Swiss Army Man (2016) – Review

Is there a possibility of liking a movie but having no clue what it was about or what it meant? Well, I just had one of those experiences with Swiss Army Man. I sorta understood but it was like watching someone trip on some shrooms or watching a dreamier and sadder version of Fear and loathing in Las Vegas.

But where I felt trapped in the unknown, I also felt liberated by the absolute innovativeness and uniqueness of the story. It was like a bunch of kids narrating a story of a methane-gas-emitting corpse who could be used as a jet-ski, fire-starter, and a rocket-launcher. Such imagination – and that is why I recommend watching this movie, to sit through it even if you don’t get what it is about. You might just get it in the end.

Swiss Army Man tells the story of Hank (Paul Dano) and Manny (Daniel Radcliffe) – both of whom are stranded on this deserted island Cast Away style. The only difference is that Hank is alive and Manny is dead. Hank knows Manny is a corpse but for reasons he voices out (hallucinations, feeling of being alone), we see Manny coming to life by emitting gas. Sounds strange? Well, we move on to stranger things when Hank and Manny start having full conversations and Hank tell Manny about this girl he liked by enacting scenes from his own memory of his lady-love.

Swiss Army Man tells the story of a person who is so alone that he is willing to make a corpse a friend. Through this bond, they battle odds, a bear and coincidentally reach the house of the lady love. Hank and Manny are heartbroken when they find out that she is married with a child. Little does Manny know that it is not him who was in love, but Hank.

The end is quite fresh again – I definitely didn’t expect it. I wondered if what I just felt (above) was all a dream because you tend to believe that Manny is indeed just a corpse and nothing else. But is it not so?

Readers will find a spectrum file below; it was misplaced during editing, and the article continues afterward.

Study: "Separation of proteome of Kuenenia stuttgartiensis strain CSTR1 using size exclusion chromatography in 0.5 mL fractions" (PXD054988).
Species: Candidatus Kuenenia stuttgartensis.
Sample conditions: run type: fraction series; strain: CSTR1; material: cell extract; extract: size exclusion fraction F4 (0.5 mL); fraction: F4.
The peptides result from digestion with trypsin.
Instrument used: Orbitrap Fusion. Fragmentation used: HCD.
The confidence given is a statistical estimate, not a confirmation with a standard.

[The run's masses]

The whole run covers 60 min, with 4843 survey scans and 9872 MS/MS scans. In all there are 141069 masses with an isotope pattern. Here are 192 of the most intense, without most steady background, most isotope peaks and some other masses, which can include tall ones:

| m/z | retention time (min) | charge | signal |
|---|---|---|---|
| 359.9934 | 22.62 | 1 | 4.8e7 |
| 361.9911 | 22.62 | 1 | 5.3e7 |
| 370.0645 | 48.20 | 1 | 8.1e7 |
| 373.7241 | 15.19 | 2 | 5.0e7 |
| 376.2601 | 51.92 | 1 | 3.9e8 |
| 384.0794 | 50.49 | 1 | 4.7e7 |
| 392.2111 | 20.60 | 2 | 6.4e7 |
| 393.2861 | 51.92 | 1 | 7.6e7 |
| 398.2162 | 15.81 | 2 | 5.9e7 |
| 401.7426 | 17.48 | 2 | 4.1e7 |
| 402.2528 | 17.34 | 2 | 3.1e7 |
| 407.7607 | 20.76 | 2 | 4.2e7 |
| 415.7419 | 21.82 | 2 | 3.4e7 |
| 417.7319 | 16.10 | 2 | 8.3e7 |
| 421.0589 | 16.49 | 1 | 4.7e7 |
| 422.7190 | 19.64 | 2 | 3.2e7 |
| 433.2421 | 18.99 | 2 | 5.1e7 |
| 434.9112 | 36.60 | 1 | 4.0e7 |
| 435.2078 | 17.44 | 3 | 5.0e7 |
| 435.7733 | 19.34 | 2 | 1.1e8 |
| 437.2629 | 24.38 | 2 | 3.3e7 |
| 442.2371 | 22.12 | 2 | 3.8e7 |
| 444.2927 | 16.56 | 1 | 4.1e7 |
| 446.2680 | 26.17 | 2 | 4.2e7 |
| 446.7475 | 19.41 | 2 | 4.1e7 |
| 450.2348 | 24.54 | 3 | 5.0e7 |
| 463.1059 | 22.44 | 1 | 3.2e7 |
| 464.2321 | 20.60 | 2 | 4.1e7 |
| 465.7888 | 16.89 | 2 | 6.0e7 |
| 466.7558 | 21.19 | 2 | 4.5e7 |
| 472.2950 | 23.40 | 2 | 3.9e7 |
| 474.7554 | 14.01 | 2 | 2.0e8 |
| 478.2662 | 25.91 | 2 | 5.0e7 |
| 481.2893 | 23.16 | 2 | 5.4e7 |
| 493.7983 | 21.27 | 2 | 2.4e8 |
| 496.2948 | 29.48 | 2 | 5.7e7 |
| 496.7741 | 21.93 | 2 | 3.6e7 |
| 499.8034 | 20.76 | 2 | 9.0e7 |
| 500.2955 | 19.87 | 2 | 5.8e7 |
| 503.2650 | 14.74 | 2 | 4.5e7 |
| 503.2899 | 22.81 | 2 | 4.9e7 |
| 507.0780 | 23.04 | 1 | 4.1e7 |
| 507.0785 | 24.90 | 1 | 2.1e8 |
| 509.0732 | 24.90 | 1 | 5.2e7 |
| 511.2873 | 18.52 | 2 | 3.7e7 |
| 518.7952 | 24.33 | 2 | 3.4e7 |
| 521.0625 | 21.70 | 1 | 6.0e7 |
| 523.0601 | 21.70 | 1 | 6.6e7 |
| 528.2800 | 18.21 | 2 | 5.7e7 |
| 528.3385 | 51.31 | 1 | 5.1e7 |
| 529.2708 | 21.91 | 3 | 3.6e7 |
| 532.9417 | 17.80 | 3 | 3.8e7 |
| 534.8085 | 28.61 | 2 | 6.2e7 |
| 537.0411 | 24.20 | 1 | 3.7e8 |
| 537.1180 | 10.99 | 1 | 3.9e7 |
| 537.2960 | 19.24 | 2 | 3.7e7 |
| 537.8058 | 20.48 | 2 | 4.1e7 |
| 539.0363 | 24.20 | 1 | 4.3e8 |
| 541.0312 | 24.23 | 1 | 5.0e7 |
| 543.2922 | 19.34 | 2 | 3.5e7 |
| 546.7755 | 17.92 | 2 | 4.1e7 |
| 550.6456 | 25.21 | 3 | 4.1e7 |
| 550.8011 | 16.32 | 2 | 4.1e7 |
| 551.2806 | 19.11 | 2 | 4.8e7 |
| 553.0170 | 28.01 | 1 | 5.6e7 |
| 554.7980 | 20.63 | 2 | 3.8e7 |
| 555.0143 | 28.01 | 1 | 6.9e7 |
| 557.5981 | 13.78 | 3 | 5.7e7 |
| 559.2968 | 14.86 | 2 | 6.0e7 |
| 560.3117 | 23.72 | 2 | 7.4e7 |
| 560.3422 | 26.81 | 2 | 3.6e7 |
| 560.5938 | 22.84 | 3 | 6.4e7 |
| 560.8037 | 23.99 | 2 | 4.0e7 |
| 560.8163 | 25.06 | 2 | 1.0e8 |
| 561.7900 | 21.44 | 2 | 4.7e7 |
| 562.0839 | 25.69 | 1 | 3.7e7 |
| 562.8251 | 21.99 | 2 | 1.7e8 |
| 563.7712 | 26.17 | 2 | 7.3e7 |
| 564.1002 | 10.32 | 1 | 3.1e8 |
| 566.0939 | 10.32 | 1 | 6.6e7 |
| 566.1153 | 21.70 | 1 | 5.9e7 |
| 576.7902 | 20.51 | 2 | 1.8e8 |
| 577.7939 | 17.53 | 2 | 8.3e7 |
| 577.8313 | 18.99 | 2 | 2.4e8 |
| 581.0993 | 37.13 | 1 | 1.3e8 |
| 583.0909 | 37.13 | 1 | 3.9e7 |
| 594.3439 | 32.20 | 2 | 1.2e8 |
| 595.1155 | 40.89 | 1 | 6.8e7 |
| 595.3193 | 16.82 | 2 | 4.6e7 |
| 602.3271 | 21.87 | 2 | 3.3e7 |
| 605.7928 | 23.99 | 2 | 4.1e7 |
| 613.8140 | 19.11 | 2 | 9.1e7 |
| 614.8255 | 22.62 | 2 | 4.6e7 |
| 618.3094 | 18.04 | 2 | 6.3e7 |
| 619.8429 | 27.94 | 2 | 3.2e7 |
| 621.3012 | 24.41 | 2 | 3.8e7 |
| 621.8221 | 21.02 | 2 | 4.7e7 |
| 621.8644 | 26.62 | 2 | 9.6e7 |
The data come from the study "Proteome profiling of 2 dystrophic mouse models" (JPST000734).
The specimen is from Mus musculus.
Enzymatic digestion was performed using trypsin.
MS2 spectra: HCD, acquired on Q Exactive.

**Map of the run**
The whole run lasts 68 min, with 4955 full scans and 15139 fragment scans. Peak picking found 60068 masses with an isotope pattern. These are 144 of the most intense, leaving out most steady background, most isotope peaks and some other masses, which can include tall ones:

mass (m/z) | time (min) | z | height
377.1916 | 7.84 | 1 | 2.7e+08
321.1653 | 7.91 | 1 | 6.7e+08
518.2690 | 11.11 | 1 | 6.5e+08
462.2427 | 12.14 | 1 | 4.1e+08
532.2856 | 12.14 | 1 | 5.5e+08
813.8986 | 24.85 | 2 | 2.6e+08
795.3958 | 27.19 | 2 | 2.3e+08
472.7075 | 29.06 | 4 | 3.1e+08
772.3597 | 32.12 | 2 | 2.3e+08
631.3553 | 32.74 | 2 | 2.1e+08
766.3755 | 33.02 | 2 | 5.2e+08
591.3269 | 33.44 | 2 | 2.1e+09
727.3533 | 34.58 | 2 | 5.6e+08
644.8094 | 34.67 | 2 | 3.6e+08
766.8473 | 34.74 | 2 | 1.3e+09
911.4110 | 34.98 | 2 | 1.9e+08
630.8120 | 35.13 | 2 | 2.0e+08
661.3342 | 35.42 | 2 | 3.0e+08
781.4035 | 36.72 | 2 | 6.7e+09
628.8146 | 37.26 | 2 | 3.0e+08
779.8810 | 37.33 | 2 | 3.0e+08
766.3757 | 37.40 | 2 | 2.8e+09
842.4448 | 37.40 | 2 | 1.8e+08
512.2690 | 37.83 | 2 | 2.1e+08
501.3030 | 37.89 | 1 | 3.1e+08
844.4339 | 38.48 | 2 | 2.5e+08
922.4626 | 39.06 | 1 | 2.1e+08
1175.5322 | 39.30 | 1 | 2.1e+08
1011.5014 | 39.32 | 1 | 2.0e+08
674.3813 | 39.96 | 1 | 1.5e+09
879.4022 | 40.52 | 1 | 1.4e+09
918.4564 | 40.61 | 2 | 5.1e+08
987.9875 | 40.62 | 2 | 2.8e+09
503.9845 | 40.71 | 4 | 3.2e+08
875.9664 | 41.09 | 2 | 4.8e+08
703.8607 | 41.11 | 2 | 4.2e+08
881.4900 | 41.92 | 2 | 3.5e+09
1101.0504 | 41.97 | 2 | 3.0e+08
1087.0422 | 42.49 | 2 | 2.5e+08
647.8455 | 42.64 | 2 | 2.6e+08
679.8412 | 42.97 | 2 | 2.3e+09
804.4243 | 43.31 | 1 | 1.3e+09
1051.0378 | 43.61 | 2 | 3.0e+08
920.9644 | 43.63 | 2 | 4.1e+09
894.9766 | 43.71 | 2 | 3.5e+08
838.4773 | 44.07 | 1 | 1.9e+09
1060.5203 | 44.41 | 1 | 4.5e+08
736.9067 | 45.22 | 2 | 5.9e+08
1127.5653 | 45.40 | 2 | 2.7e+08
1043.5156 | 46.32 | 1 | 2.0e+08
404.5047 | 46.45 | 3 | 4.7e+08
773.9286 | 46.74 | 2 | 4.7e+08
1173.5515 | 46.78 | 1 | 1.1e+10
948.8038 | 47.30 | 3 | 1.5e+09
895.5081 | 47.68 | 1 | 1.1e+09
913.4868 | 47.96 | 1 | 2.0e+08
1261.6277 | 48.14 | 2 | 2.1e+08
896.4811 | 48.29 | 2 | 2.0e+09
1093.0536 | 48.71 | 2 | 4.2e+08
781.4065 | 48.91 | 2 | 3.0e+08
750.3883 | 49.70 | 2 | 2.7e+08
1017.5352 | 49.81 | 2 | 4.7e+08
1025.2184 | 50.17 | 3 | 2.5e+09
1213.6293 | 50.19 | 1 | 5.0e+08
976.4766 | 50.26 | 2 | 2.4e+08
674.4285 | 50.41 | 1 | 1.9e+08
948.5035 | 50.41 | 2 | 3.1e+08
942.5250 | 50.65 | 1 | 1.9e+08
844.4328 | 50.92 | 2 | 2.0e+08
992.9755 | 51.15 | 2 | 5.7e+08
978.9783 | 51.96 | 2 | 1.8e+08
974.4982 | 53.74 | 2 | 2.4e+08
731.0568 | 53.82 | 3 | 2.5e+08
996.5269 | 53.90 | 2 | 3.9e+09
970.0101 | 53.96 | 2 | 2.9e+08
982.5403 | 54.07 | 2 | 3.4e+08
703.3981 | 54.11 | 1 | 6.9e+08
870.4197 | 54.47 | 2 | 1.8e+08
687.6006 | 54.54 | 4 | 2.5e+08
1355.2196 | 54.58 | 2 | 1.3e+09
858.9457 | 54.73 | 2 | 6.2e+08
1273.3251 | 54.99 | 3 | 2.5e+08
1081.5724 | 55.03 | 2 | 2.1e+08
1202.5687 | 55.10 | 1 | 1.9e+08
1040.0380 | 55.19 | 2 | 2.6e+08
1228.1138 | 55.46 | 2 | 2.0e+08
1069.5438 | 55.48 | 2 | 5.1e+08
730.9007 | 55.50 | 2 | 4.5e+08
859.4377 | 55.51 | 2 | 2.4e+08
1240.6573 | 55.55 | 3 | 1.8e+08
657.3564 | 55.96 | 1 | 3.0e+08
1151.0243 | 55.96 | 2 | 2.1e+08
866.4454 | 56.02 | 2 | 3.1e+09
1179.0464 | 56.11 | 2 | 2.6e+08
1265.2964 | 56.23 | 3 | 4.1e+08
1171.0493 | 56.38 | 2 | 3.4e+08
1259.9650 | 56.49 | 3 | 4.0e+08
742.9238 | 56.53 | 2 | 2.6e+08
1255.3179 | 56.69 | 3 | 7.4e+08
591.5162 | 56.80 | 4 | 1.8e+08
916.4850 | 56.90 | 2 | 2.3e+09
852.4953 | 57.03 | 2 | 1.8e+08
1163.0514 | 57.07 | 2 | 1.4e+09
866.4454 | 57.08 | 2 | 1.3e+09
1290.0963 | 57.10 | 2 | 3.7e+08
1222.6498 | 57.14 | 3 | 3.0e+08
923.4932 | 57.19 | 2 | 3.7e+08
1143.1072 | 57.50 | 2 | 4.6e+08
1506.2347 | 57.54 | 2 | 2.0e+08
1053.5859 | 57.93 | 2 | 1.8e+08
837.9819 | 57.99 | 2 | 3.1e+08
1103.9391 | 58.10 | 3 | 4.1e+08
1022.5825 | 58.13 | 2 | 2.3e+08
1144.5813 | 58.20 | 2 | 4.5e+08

I laughed at the incredible creativity of the plot, scratched my head at the story, cried because of the friendship that is shown and really thought about what I had just seen in the last 100 minutes or so. Isn’t that just the best emotions that a movie can bring out in an audience?

The music is just awesome – almost inspiring for a weird comedy. The writer/director duo Dan Kwan and Daniel Scheinert, collectively known as “the Daniels” has really a done a splendid job of making a quirky subject like farting into a unique story. I would agree with most people and say this is probably Daniel Radcliffe’s best work, though he portrays a talking/farting corpse. Paul Deno is stunning, I can feel his pain and frustration of being different, of being one in a kind. There is a lesson also in all of this madness – to teach our kids to keep their personalities intact, to not let what others feel change what is different in them.

There is a lesson also in all of this madness – to teach our kids to keep their personalities intact, to not let what others feel change what is different in them. In this world where bullies are everywhere and the majority of the population is trying to turn you into a herd, there is definitely a conscious effort required to keep our children safe from mass propaganda.

You might also like:

The Danish Girl (2015) – Review

Complete Unknown (2016) – Review

Kubo and the two strings (2016) – Review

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